Sensation Play- Smells Like Sex

The Sweet Smell of Success

To me, smell is the country music of the senses. It’s the moist air after a rainstorm. It’s rose petals on the bed. It’s autumn leaves rustling in the wind. Have you ever noticed how quickly a smell can trigger a reaction?

I was working with a man once on a creative exercise and when he opened a box of crayons, he smiled and said, “Wow, that smells like childhood.” Few things can trigger memories quite like smell. That’s because the receptors in the nose send signals to
multiple areas of the brain, including the olfactory bulb, which is part of the brain’s limbic system. This area is sometimes called the “emotional brain” because this area processes memories and feelings.

These receptors take note of seven sensations, generally categorized as camphor, musk, ether, acrid, putrid, mint and flower. The connection between smell and memory is so strong that people can remember a scent with 65% accuracy after a year, while the recall of an image is only about 50% after three months.

While we tend to put more emphasis on the senses of sight, touch and sound when it comes to romantic relationships (How does my partner look? How does my partner feel? How sexy is my partner’s voice?), smell is actually one of the most important senses utilized in sexual attraction due to the invisible pheromones that we share.

These invisible chemicals are so powerful that they carry a greater influence than we
may realize. For evolutionary reasons, both men and women have learned to be attracted to partners with different immune systems than their own, because the combined immune systems help create stronger offspring.

Women are more sensitive to the smell of pheromones than men, and they affect a woman’s love biochemical receptors. In his book The Owners Manual of the Brain, Dr. Pierce J. Howard shows that pheromones can even be at the root of a romantic disconnect, even after a relationship has started. The make-up of many birth control pills causes women to be attracted to men with similar immune systems, as detected via pheromones.

But after a long period of time, including into marriage, a woman may go off her birth control, and suddenly wonder why she was ever attracted to such a man.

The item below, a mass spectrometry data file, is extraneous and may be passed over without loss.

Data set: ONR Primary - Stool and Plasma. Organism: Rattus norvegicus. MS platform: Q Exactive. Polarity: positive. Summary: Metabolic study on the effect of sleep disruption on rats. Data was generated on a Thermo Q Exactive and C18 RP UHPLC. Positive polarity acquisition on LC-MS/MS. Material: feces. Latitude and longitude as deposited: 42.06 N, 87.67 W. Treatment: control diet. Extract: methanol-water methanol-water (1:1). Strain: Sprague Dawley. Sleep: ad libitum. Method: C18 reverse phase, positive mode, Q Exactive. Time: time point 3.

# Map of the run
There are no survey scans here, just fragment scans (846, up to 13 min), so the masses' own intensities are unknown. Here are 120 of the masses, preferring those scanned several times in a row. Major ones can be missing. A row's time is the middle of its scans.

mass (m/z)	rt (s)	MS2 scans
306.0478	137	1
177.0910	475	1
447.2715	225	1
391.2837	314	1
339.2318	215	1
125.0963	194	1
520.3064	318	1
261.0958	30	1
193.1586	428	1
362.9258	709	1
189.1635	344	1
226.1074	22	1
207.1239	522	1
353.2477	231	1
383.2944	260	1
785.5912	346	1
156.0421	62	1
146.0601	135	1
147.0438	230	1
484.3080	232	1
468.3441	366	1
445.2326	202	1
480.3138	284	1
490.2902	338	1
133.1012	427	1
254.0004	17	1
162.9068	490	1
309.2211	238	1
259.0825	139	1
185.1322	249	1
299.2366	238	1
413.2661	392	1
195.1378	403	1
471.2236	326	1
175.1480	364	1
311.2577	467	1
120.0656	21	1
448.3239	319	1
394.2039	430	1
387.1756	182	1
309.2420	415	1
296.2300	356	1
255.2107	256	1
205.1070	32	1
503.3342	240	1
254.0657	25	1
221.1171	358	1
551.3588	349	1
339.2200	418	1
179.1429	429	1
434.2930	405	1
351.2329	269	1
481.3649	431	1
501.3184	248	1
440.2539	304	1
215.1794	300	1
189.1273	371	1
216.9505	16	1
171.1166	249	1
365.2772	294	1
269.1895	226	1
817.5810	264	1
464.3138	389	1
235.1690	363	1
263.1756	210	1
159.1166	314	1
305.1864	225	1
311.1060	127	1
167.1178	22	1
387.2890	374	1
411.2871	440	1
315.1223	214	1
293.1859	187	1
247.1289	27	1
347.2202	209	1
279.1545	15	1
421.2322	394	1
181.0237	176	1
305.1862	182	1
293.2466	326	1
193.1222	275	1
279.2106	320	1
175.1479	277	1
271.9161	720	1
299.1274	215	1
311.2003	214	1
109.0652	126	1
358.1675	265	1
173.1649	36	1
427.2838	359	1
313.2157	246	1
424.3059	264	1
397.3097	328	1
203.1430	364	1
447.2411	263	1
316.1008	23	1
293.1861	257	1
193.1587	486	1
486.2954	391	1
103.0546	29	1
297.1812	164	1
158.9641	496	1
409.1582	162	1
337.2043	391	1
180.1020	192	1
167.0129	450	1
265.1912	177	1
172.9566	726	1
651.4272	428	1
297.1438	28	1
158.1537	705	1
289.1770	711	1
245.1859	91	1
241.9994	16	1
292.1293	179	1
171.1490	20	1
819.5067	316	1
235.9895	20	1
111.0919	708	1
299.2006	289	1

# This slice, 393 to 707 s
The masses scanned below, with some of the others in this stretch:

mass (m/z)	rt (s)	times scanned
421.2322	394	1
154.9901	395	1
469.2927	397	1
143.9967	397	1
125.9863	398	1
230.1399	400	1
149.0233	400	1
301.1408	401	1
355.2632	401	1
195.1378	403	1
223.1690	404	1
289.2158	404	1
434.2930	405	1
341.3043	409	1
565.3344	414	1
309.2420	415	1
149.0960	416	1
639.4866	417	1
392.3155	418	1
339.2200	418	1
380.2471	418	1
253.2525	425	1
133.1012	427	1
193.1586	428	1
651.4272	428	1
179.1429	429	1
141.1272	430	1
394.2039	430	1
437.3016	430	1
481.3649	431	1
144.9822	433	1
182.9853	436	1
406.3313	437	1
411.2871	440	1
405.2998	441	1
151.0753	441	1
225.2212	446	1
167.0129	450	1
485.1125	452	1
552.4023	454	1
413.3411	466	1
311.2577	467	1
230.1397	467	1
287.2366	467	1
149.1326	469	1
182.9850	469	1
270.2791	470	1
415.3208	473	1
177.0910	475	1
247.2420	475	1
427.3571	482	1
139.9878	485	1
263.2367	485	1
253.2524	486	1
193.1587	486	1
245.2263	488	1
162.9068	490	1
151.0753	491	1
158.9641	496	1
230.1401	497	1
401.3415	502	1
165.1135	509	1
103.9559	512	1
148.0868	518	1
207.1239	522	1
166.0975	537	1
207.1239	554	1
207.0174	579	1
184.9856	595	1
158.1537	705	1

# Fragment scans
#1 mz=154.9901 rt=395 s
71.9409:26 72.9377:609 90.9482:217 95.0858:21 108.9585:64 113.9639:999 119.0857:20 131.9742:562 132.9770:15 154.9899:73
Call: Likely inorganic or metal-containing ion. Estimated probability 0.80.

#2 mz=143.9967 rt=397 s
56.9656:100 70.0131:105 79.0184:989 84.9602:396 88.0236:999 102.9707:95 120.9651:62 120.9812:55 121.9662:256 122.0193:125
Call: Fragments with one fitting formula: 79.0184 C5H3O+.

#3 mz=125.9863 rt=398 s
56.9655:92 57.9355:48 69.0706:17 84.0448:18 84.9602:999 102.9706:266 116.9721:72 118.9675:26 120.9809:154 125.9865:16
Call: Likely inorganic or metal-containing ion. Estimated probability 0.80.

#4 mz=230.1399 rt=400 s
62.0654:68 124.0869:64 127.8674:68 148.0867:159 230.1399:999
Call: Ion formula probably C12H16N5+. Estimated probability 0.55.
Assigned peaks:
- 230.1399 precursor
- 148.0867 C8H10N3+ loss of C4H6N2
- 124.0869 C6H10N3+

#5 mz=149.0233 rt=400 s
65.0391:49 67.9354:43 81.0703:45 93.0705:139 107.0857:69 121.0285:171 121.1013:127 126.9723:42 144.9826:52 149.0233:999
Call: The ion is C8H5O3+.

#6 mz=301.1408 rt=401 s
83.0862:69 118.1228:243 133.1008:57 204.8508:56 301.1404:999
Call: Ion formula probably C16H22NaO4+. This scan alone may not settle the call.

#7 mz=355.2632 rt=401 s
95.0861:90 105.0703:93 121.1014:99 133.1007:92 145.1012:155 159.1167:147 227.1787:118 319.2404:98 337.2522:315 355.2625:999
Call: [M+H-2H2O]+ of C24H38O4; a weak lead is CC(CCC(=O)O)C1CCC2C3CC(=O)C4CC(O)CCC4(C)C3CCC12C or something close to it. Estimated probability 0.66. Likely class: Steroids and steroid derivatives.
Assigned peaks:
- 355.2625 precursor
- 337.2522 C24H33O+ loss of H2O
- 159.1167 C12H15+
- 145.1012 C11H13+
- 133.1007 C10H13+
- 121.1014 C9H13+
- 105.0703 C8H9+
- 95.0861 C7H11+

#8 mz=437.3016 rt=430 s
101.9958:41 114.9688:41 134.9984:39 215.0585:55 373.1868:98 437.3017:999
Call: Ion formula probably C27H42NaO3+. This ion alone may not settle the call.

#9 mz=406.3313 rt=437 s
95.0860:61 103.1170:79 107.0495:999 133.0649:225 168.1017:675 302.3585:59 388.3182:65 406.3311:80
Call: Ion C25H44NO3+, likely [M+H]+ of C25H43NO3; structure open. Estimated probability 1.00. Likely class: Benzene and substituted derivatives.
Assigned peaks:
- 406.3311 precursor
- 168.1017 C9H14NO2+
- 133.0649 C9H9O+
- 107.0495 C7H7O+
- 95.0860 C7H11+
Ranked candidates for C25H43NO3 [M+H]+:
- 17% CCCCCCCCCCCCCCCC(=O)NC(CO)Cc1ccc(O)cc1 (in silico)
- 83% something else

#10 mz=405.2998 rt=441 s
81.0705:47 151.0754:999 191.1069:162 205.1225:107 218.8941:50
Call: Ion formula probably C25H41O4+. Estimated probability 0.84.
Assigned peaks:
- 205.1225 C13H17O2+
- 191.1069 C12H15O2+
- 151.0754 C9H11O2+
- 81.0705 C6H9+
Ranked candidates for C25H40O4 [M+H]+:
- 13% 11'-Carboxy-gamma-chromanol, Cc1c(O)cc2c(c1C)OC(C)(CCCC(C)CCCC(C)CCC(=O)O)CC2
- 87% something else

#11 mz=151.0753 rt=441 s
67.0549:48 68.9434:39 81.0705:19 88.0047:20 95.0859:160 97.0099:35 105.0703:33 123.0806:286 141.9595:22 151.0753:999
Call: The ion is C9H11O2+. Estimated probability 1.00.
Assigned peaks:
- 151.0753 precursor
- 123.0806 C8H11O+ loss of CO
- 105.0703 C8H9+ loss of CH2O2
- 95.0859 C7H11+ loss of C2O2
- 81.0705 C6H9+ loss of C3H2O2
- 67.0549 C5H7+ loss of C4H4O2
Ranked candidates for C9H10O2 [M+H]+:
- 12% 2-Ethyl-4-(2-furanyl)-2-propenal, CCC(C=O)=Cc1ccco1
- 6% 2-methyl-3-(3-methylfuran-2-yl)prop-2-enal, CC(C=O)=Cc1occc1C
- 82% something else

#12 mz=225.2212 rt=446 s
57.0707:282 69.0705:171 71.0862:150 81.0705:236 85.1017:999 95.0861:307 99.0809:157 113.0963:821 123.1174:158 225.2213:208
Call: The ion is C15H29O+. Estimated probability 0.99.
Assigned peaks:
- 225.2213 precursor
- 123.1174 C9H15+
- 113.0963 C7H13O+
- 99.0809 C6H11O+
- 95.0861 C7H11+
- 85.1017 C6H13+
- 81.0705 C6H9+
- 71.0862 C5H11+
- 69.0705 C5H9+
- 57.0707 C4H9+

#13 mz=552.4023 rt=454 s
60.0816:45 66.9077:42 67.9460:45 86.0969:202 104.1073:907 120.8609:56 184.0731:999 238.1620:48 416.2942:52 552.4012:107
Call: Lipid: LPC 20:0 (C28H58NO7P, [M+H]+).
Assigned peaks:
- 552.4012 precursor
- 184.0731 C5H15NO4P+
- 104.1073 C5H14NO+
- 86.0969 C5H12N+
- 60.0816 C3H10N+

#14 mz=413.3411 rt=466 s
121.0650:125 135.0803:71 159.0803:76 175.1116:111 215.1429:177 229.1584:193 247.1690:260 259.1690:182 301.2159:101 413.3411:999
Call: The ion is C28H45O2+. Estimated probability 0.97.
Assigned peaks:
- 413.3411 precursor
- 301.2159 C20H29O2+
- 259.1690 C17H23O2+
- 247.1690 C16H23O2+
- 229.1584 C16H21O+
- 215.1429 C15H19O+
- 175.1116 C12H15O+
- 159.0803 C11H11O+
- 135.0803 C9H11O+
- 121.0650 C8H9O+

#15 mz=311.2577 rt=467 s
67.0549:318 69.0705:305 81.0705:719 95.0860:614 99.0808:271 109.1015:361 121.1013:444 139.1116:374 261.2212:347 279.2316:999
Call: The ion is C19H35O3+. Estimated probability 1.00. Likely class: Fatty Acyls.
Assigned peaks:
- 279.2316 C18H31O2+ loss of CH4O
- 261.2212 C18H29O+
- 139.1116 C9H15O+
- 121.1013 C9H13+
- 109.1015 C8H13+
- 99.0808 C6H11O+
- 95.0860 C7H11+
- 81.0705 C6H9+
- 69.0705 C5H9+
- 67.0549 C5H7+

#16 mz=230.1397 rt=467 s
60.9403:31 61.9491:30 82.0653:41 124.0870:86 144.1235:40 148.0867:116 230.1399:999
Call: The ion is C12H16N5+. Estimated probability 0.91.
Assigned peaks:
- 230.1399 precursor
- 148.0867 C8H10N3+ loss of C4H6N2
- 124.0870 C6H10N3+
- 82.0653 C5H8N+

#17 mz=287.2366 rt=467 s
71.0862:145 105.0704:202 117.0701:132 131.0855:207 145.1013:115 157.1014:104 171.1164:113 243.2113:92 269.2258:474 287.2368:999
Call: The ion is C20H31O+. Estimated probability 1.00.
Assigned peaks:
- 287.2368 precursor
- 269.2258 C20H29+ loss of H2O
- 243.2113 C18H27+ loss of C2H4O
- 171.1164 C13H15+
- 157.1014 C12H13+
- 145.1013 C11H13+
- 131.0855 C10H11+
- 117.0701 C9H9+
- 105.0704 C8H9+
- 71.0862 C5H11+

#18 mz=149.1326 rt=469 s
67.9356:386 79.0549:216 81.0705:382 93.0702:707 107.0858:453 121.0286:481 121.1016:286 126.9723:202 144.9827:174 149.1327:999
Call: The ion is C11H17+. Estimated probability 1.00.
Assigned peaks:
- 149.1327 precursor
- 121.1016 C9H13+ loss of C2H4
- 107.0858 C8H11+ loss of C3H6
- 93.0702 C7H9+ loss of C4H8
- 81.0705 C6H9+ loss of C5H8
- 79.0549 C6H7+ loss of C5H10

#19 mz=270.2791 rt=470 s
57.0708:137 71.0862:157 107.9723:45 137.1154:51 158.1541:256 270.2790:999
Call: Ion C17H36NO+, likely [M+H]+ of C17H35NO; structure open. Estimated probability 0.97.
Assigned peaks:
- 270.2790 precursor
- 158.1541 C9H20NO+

Given the strong connection between smell and emotion, it’s important to be aware of what smells work and don’t work for your partner. For instance, Napoleon specifically asked his wife Josephine not to bathe for the two weeks before he returned from battle because he liked her natural scent. Would she have done this if he hadn’t asked?

“Memories, imagination, old sentiments, and associations are more readily reached through the sense of smell than through any other channel.”– Dr. Oliver Wendell Holmes

As a side note, did you realize that the vagina doesn’t need to be douched? As Eve Ensler, playwright of The Vagina Monologues says, “My vagina doesn’t need to be cleaned up. It smells good already.” She’s right; the vagina is the cleanest place in the female body with a perfect pH balance that is self-cleaning.

It can be confusing to understand what smells work for some and not for others because our own sense of scents is so engrained in our minds that we may not even realize the psychological aspects at play.

What may remind you of great sex could remind your partner of a bad break up so, if in doubt, go for the cleanest smells possible as a starting point and build up from there.


♥ While beautiful to look at, make sure the scent of flowers is a positive experience. Don’t place them near ripening fruit or vegetables, as they will wilt quicker.
♥ Don’t use scented candles during a meal because their smell could conflict with the aroma of the food.
♥ Experiment with soaps, lotions, shampoos and essential oils to find out which ones you and your partner find most pleasing.
♥ Shower with your partner and enjoy the purity of their clean smell.
♥ Put potpourri sachets in your undies drawer.
♥ Spray flower scents around your bedroom before sleep to promote more positive dreams.

Clinical trials have shown that the smell of lavender can help in insomnia, anxiety,
stress, and post-operative pain, according to a report from Maryland University.

Only Your Nose Knows

“We crave love; we go through withdrawal from love; we relapse into love; we pursue love at all costs.” – Dr. Helen Fisher

Aromatherapy can be a great way to enhance intimacy. In studies conducted by the Smell and Taste Treatment and Research Foundation in Chicago, the scent of pumpkin pie was found to increase penile blood flood by 40% while increasing sexual desire in women as well. Who says you have to wait until Thanksgiving?

Here’s a list of additional scents to keep in mind, as they have been known to increase sex drive:

♥ Basil
♥ Cedarwood
♥ Sage
♥ Ginger
♥ Geranium
♥ Jasmine
♥ Juniper
♥ Lavender
♥ Patchouli
♥ Sandalwood
♥ Ylang Ylang
♥ Vanilla

So, turn on yours and your partner’s senses with some scents!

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Dr. Ava Cadell is America’s #1 Sexpert as a Clinical Sexologist, Sex Counselor, Founder of Loveology University & President of the American College of Sexologists International. Author of 9 books including the upcoming Sexycises by Sexperts: Intimacy Through Yoga, Dr. Ava is also a sought after media therapist & global speaker; her mission is to empower people to overcome sexual guilt & shame so they can enjoy the benefits of healthy, sexual relationships. Find her at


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